My final DPhil thesis is now available for download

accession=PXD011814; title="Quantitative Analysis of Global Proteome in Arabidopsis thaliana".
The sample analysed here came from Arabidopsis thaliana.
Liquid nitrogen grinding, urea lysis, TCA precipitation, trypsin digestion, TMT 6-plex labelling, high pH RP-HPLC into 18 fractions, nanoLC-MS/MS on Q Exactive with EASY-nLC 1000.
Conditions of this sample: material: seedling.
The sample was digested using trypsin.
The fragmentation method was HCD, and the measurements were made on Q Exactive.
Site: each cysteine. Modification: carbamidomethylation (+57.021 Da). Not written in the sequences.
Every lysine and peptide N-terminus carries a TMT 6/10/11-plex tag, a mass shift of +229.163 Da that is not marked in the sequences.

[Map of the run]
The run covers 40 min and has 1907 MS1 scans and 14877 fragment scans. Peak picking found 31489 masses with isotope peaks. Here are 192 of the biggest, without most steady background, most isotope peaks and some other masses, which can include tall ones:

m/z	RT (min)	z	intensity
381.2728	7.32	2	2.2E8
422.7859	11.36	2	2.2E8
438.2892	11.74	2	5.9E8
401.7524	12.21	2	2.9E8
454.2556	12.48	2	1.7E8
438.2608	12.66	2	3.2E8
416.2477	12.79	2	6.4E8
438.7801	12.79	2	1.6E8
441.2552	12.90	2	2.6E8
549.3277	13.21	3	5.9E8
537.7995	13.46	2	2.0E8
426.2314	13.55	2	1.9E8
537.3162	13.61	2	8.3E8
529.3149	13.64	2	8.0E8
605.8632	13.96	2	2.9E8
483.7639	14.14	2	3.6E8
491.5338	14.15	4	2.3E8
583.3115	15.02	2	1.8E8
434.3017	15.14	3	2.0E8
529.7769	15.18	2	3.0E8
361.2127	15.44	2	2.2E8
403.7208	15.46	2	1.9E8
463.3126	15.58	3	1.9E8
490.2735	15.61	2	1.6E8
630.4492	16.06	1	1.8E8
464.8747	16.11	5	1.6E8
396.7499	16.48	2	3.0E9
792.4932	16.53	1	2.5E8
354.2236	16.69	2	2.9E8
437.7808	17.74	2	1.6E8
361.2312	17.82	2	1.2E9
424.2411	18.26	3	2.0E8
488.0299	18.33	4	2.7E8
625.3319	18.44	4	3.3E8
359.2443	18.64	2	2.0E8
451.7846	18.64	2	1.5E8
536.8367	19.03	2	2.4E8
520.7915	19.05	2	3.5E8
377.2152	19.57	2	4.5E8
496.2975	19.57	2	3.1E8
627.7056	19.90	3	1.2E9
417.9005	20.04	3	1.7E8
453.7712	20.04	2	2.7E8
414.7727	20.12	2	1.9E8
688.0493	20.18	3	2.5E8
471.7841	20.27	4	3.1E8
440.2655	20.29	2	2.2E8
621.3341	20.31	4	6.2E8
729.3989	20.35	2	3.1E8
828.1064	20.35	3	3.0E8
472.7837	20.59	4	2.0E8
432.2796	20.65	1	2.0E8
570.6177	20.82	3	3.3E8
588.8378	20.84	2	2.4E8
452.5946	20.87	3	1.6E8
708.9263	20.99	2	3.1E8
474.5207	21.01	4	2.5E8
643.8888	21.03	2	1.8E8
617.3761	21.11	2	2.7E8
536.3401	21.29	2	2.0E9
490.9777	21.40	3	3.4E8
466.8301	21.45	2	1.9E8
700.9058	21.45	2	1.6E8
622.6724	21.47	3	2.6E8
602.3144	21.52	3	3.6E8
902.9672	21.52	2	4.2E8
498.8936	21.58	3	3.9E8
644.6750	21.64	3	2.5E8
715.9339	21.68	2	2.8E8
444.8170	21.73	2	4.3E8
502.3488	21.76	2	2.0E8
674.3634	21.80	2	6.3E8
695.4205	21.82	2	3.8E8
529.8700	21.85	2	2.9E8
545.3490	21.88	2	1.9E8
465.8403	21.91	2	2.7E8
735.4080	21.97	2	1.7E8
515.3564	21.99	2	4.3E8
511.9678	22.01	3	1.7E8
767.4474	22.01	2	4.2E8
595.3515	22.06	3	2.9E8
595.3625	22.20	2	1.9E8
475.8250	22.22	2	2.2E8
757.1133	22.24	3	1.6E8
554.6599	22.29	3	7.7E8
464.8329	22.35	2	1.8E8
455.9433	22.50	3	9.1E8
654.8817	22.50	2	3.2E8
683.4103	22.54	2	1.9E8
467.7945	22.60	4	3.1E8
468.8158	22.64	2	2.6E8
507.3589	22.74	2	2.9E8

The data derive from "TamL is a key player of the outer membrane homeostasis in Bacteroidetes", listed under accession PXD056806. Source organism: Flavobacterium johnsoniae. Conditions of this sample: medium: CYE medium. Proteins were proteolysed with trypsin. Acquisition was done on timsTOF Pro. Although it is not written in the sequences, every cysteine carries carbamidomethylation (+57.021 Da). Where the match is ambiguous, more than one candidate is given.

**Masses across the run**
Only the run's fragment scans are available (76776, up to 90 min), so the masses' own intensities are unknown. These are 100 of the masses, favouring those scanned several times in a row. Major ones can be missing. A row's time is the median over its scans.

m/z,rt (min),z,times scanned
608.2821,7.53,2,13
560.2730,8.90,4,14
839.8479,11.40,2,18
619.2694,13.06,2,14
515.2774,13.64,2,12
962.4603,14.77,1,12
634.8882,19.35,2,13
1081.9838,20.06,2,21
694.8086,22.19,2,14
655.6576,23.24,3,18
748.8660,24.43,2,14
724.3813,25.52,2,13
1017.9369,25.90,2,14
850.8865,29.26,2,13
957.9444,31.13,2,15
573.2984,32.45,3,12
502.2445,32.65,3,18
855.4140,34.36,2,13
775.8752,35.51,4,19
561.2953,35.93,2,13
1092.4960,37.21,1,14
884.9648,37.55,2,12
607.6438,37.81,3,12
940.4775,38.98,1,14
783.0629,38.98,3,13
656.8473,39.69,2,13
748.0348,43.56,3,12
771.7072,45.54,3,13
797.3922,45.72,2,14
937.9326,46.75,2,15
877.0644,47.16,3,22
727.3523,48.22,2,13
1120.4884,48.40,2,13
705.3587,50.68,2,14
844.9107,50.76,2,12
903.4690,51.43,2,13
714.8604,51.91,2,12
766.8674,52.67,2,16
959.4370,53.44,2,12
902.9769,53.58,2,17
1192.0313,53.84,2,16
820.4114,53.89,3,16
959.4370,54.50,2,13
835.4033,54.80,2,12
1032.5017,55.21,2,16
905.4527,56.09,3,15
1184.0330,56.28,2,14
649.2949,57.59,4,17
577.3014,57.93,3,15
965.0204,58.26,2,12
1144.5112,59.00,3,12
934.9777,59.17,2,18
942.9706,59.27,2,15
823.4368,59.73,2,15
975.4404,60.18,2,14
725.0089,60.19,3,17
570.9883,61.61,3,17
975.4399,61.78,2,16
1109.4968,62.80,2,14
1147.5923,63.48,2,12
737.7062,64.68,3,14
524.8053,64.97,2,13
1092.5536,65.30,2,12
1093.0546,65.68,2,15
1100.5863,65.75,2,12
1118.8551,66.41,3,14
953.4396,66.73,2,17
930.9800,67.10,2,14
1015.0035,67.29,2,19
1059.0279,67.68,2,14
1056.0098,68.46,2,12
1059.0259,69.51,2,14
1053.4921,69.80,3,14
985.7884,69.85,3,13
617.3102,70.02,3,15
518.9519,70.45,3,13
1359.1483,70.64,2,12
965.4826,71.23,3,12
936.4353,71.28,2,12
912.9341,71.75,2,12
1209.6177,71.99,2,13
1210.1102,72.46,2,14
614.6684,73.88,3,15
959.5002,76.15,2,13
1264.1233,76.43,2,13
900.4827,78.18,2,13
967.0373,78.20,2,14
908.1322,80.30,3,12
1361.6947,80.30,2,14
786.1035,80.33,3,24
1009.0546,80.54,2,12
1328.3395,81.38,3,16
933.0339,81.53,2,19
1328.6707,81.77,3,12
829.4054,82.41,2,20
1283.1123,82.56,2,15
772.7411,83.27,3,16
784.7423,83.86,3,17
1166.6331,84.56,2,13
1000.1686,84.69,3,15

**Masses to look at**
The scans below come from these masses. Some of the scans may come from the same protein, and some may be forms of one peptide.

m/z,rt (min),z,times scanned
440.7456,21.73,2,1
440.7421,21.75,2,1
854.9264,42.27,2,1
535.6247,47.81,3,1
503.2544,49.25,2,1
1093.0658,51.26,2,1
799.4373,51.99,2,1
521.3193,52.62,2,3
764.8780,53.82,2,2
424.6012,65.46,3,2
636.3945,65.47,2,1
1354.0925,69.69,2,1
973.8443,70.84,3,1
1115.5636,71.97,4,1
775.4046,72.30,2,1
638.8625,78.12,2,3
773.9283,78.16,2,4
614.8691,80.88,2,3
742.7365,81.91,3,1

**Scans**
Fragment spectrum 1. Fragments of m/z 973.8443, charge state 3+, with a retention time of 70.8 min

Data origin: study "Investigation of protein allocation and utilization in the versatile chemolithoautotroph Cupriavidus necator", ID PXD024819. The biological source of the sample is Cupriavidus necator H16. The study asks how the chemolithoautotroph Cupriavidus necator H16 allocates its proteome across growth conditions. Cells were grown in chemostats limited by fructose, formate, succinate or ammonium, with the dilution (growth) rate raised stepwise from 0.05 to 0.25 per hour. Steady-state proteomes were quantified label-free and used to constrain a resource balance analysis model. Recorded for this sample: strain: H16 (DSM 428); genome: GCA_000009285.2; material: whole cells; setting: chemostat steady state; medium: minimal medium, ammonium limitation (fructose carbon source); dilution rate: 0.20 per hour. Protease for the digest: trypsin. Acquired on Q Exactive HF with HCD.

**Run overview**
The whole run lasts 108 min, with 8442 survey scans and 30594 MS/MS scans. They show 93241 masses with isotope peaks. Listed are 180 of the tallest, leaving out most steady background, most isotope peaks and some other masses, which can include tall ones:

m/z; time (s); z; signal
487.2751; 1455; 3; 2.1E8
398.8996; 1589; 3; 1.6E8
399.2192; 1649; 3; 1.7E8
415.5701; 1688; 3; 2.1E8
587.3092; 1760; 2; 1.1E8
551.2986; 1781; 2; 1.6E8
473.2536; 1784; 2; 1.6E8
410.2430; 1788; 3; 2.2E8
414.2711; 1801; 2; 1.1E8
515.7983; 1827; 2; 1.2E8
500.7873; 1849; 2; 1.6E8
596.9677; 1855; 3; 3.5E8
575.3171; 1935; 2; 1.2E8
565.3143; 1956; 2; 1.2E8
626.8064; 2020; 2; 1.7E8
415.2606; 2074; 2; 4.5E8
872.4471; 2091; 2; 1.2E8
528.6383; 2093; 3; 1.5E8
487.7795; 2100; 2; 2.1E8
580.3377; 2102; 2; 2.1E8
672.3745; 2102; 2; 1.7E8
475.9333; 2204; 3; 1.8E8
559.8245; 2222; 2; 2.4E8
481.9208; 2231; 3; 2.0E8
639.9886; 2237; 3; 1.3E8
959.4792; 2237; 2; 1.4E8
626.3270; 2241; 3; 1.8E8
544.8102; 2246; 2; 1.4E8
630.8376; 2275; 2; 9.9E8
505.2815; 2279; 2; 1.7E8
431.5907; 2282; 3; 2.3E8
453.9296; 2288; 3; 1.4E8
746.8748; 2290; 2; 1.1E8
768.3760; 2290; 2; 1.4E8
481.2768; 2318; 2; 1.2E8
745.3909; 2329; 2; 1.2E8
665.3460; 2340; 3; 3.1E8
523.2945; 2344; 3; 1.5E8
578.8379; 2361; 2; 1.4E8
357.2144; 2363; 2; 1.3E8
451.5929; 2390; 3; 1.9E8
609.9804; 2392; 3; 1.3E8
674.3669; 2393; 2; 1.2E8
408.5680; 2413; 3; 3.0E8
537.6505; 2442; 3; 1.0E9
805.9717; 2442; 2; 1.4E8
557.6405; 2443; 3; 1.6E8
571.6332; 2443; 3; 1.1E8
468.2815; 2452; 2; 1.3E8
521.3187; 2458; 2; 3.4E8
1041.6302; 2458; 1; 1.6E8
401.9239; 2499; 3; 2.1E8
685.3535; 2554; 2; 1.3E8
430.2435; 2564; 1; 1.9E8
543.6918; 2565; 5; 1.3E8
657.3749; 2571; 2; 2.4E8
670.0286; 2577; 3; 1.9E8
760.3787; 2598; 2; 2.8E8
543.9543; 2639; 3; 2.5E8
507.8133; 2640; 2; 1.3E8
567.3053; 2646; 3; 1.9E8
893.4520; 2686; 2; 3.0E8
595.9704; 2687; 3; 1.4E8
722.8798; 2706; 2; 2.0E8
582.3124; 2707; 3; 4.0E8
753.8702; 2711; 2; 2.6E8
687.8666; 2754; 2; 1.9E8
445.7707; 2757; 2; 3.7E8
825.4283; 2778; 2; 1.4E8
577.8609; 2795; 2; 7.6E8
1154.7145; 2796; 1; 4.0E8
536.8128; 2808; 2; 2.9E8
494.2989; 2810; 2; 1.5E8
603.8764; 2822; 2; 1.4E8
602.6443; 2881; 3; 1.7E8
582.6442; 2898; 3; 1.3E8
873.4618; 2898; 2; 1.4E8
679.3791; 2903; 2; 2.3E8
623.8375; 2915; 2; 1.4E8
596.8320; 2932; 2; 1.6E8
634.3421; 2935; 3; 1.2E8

Abstract: Intelligent vehicles with automated driving functionalities provide many benefits, but also instigate serious concerns around human safety and trust. While the automotive industry has devoted enormous resources to realising vehicle autonomy, there exist uncertainties as to whether the technology would be widely adopted by society. Autonomous vehicles (AVs) are complex systems, and in challenging driving scenarios, they are likely to make decisions that could be confusing to end-users. As a way to bridge the gap between this technology and end-users, the provision of explanations is generally being put forward. While explanations are considered to be helpful, this thesis argues that explanations must also be intelligible (as obligated by the GDPR Article 12) to the intended stakeholders, and should make causal attributions in order to foster confidence and trust in end-users. Moreover, the methods for generating these explanations should be transparent for easy audit. To substantiate this argument, the thesis proceeds in four steps: First, we adopted a mixed method approach (in a user study N = 101) to elicit passengers’ requirements for effective explainability in diverse autonomous driving scenarios. Second, we explored different representations, data structures and driving data annotation schemes to facilitate intelligible explanation generation and general explainability research in autonomous driving. Third, we developed transparent algorithms for posthoc explanation generation. These algorithms were tested within a collision risk assessment case study and an AV navigation case study, using the Lyft Level5 dataset and our new SAX dataset—a dataset that we have introduced for AV explainability research. Fourth, we deployed these algorithms in an immersive physical simulation environment and assessed (in a lab study N = 39) the impact of the generated explanations on passengers’ perceived safety while varying the prediction accuracy of an AV’s perception system and the specificity of the explanations. The thesis concludes by providing recommendations needed for the realisation of more effective explainable autonomous driving, and provides a future research agenda.